The United States has long been considered the land of opportunity. While sadly some Americans have been excluded from these opportunities, ambitious and hardworking people from around the world have come here for freedom and helped build our thriving economy.
Has our opportunity society broken down? Much of this concern stems from allegations of greater income inequality. However, perhaps more relevant than inequality is the movement of individuals within the income distribution. It is very important that the same percentage is the same each year or if there is a significant turnover. Consequently, economists also examine the magnitude and determinants of income mobility.
Income mobility can be measured in two ways. Absolute mobility examines whether children earn more than their parents, taking inflation into account. Relative mobility examines whether children from the lowest income households move up the income distribution.
Raj Chetty of Harvard has done some of the most important work on income mobility in the United States. His research on the “Fading American Dream” finds a substantial reduction in absolute mobility. More than 90% of Americans born in 1940 earned more than their parents by age 30, compared with less than half of those born in 1980. A slower overall economic growth rate and a concentration of income growth on the best jobs remunerated during the last decades are at the origin of this result. .
The reduction in the likelihood of children earning more than their parents is widespread, but highest in industrial states like Michigan, Indiana and Illinois. The manufacturing industry paid high wages for physically demanding, noisy and dangerous jobs. Economic theory predicts that workers should be compensated with extra pay to compensate for undesirable working conditions. Occupational safety regulations have forced companies to spend money to reduce risks and dangers in the workplace. Our remaining jobs in manufacturing and mining are more secure, but therefore pay less; alternatively, 1960s wages exaggerated worker welfare.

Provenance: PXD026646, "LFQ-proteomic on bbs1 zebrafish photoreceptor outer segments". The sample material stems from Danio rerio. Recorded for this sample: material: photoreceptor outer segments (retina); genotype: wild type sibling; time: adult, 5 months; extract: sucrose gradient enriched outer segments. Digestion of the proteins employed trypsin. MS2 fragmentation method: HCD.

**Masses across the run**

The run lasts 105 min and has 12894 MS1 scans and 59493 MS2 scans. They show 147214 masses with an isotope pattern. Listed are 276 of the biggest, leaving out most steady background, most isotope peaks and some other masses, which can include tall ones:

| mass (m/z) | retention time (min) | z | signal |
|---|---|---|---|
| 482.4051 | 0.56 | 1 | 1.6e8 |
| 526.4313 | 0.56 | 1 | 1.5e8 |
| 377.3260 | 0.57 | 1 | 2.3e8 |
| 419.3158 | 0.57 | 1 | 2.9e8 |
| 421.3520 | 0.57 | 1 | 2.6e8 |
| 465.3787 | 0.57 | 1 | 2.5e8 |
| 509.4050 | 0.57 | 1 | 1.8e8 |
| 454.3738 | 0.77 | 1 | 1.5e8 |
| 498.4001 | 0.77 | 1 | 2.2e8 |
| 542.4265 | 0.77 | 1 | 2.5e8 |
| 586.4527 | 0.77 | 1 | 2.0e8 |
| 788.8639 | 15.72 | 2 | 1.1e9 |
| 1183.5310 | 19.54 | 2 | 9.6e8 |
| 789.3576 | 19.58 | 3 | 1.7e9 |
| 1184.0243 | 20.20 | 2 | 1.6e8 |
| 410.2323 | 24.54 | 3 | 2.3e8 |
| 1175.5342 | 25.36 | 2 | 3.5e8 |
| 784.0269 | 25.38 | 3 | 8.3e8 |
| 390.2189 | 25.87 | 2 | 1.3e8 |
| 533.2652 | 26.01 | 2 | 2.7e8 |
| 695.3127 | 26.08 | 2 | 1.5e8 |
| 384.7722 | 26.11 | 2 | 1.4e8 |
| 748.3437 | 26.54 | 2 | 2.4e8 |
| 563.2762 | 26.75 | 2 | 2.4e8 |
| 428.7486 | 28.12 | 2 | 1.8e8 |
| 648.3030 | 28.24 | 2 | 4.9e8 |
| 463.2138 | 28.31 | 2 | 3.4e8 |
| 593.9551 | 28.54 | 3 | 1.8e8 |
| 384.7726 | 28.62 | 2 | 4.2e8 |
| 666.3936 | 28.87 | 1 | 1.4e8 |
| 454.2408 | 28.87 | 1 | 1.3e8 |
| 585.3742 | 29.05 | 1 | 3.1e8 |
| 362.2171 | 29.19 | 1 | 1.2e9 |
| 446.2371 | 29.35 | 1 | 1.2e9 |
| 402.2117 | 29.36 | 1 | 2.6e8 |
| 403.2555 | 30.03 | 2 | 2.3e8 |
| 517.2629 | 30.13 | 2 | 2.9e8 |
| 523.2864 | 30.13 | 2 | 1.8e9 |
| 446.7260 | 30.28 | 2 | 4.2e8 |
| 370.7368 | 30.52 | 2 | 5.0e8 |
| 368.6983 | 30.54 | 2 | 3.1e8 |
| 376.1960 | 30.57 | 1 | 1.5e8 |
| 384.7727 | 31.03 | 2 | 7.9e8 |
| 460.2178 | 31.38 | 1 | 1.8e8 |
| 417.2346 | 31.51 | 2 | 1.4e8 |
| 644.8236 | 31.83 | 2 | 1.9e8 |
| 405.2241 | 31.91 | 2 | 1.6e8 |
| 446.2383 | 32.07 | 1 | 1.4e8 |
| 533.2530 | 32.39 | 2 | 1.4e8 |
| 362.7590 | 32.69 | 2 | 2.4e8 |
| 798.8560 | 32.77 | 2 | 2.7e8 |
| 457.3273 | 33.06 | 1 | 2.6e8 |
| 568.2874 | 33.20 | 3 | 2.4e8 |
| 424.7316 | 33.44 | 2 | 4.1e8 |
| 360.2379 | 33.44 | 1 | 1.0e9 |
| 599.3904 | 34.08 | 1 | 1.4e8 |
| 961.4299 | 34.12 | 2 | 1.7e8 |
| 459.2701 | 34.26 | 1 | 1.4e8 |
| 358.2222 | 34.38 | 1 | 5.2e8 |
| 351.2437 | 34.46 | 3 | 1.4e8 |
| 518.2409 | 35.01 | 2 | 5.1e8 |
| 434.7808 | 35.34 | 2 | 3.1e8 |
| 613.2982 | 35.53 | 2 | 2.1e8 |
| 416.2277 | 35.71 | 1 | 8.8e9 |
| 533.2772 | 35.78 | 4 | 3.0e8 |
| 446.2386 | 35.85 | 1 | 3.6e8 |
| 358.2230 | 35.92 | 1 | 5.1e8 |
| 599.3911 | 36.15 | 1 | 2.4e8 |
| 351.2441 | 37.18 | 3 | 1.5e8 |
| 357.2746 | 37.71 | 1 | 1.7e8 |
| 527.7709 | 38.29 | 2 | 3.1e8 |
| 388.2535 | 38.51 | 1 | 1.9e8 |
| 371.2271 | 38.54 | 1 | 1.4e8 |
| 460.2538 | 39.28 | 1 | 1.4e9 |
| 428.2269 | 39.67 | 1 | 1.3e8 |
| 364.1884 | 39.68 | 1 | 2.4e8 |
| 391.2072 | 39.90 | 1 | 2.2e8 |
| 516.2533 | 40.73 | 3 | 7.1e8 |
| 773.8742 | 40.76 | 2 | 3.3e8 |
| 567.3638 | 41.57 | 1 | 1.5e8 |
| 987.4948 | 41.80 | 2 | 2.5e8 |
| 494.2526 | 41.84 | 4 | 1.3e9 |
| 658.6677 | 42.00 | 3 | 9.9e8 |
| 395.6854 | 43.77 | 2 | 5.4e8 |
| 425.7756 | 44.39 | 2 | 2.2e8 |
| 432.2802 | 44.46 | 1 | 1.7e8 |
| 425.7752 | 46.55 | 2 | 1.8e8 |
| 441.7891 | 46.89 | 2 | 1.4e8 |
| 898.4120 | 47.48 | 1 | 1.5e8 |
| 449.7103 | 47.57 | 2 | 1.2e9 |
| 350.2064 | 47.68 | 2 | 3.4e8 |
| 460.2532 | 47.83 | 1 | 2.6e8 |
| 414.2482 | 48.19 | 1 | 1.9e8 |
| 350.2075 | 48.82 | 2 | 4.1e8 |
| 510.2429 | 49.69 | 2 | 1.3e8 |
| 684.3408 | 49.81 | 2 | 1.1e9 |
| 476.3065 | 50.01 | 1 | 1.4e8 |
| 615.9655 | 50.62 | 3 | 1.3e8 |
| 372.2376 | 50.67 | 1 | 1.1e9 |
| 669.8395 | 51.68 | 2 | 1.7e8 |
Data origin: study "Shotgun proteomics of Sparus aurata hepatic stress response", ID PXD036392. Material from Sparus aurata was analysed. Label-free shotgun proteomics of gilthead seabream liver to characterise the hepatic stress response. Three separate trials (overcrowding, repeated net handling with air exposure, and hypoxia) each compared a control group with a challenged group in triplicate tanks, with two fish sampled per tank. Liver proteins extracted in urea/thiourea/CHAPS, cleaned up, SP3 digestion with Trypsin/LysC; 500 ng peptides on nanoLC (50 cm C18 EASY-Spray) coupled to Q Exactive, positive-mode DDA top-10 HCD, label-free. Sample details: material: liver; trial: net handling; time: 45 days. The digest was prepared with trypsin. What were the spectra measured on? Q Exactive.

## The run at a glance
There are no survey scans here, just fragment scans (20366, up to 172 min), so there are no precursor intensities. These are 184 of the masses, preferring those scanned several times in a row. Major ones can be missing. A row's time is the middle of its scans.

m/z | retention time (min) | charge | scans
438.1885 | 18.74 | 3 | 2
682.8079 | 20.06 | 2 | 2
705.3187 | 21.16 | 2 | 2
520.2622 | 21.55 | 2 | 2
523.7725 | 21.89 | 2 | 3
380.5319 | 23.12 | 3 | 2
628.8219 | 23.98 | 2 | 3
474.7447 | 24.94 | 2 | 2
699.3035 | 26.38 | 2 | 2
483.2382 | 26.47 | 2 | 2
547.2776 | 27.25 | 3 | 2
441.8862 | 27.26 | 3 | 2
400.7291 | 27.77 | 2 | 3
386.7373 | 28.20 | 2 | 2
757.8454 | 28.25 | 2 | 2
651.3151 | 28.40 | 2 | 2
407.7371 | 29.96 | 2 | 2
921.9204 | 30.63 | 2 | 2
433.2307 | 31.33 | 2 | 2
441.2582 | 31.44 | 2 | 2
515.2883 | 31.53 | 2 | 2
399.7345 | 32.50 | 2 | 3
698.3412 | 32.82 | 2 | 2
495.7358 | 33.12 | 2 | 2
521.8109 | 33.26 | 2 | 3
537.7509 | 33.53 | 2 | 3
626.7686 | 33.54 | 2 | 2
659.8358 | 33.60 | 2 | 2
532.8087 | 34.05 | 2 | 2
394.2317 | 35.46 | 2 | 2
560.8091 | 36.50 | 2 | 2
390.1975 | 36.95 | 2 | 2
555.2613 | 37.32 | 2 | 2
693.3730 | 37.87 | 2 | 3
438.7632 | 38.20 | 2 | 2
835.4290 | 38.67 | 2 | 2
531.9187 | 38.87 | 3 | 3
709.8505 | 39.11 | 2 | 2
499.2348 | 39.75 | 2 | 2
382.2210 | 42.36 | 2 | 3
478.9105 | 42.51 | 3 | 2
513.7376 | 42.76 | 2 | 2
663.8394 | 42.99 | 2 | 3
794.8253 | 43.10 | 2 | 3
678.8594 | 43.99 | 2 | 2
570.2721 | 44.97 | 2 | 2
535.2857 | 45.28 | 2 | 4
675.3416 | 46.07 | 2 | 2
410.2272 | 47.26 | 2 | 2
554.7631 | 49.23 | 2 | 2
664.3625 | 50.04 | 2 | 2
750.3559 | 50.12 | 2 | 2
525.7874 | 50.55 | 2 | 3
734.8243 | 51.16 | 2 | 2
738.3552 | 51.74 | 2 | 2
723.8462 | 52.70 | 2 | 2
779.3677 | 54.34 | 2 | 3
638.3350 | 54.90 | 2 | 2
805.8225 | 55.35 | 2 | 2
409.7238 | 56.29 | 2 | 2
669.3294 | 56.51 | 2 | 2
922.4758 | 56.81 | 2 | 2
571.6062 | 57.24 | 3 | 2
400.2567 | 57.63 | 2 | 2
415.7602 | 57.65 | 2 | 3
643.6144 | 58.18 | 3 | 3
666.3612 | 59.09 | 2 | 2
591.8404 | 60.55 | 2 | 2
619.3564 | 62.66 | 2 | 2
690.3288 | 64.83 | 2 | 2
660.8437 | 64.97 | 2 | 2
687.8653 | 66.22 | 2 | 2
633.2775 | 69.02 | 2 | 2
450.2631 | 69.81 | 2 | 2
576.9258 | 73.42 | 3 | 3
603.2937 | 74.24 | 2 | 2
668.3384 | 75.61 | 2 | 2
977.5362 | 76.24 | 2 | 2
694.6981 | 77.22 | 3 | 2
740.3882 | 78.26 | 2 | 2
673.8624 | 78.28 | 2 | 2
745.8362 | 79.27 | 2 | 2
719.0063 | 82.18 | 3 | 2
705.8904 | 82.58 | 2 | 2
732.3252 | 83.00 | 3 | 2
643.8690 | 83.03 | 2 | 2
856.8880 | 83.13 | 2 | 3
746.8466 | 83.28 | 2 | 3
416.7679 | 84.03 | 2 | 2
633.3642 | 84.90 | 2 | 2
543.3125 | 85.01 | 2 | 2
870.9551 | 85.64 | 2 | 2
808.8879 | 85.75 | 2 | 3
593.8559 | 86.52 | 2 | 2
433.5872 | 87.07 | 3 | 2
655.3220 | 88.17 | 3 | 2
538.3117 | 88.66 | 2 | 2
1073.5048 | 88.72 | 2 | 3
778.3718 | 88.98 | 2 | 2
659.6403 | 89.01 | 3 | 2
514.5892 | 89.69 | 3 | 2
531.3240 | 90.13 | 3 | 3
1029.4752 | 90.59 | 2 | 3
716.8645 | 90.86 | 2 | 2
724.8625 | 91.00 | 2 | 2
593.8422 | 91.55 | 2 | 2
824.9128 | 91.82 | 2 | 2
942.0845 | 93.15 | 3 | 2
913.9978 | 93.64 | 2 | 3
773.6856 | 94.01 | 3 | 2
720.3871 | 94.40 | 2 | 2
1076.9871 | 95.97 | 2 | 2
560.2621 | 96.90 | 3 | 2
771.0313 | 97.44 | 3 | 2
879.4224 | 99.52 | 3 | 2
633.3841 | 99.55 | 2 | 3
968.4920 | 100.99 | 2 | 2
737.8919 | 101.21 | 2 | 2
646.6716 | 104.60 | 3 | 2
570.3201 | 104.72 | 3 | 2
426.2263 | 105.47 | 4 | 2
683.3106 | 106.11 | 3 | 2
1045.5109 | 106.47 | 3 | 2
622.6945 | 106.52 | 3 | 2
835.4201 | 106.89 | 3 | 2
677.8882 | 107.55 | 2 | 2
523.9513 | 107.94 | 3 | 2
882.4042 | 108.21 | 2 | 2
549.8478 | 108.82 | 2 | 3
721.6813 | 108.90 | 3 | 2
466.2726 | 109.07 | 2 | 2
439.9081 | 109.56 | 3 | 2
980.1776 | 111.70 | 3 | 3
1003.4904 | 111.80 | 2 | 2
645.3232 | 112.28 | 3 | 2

Work has also changed a great deal over the past fifty years. As John Tamny of Forbes shows in his The end of work, many jobs no longer feel like work. People working in sports analysis, for example, are paid to analyze statistics and make decisions for teams. Pleasant work can pay less than demanding and dangerous work.
The best and hardest workers should succeed with economic freedom, no matter where they come from. But what level of income mobility should we expect? On the one hand, some children might choose not to earn as much money as their parents.
Successful people in business, law, or medicine usually work very long hours. Those long hours mean less time spent with the kids; The CEOs have probably missed many little league games. Their children might grow up valuing a better work-family balance and accept lower incomes to achieve it. I’m not judging these life choices, I’m just pointing out the consequences.
We can make a prediction: there should be more mobility with economic freedom and competition than without. Government rules and regulations can protect favored companies or groups of workers from competition, and these protected positions can often be offered to others, creating a privileged elite.
New research from Canada’s Fraser Institute provides evidence for this prediction. Fraser compiles the Economic Freedom of the World and Economic Freedom of North America indices, which document how close nations and states are to the ideal of a market economy. Reliable measures of economic freedom can test whether markets deliver the benefits promised by some economists.
Vincent Geloso of George Mason and Jason Callais of Texas Tech examine two measures of generational mobility, one examining elements of social and economic mobility and the other focusing specifically on intergenerational income mobility. They find that countries with more economic freedom also have more social and income mobility. The link is stronger for social mobility indicators because data on income mobility is only available for wealthy countries, which also typically have high levels of economic freedom.
Economic freedom provides opportunities for people. We choose what to do with these opportunities. Income mobility provides important evidence about opportunity, but economists must remember that in a prosperous nation, not everyone will earn the most money.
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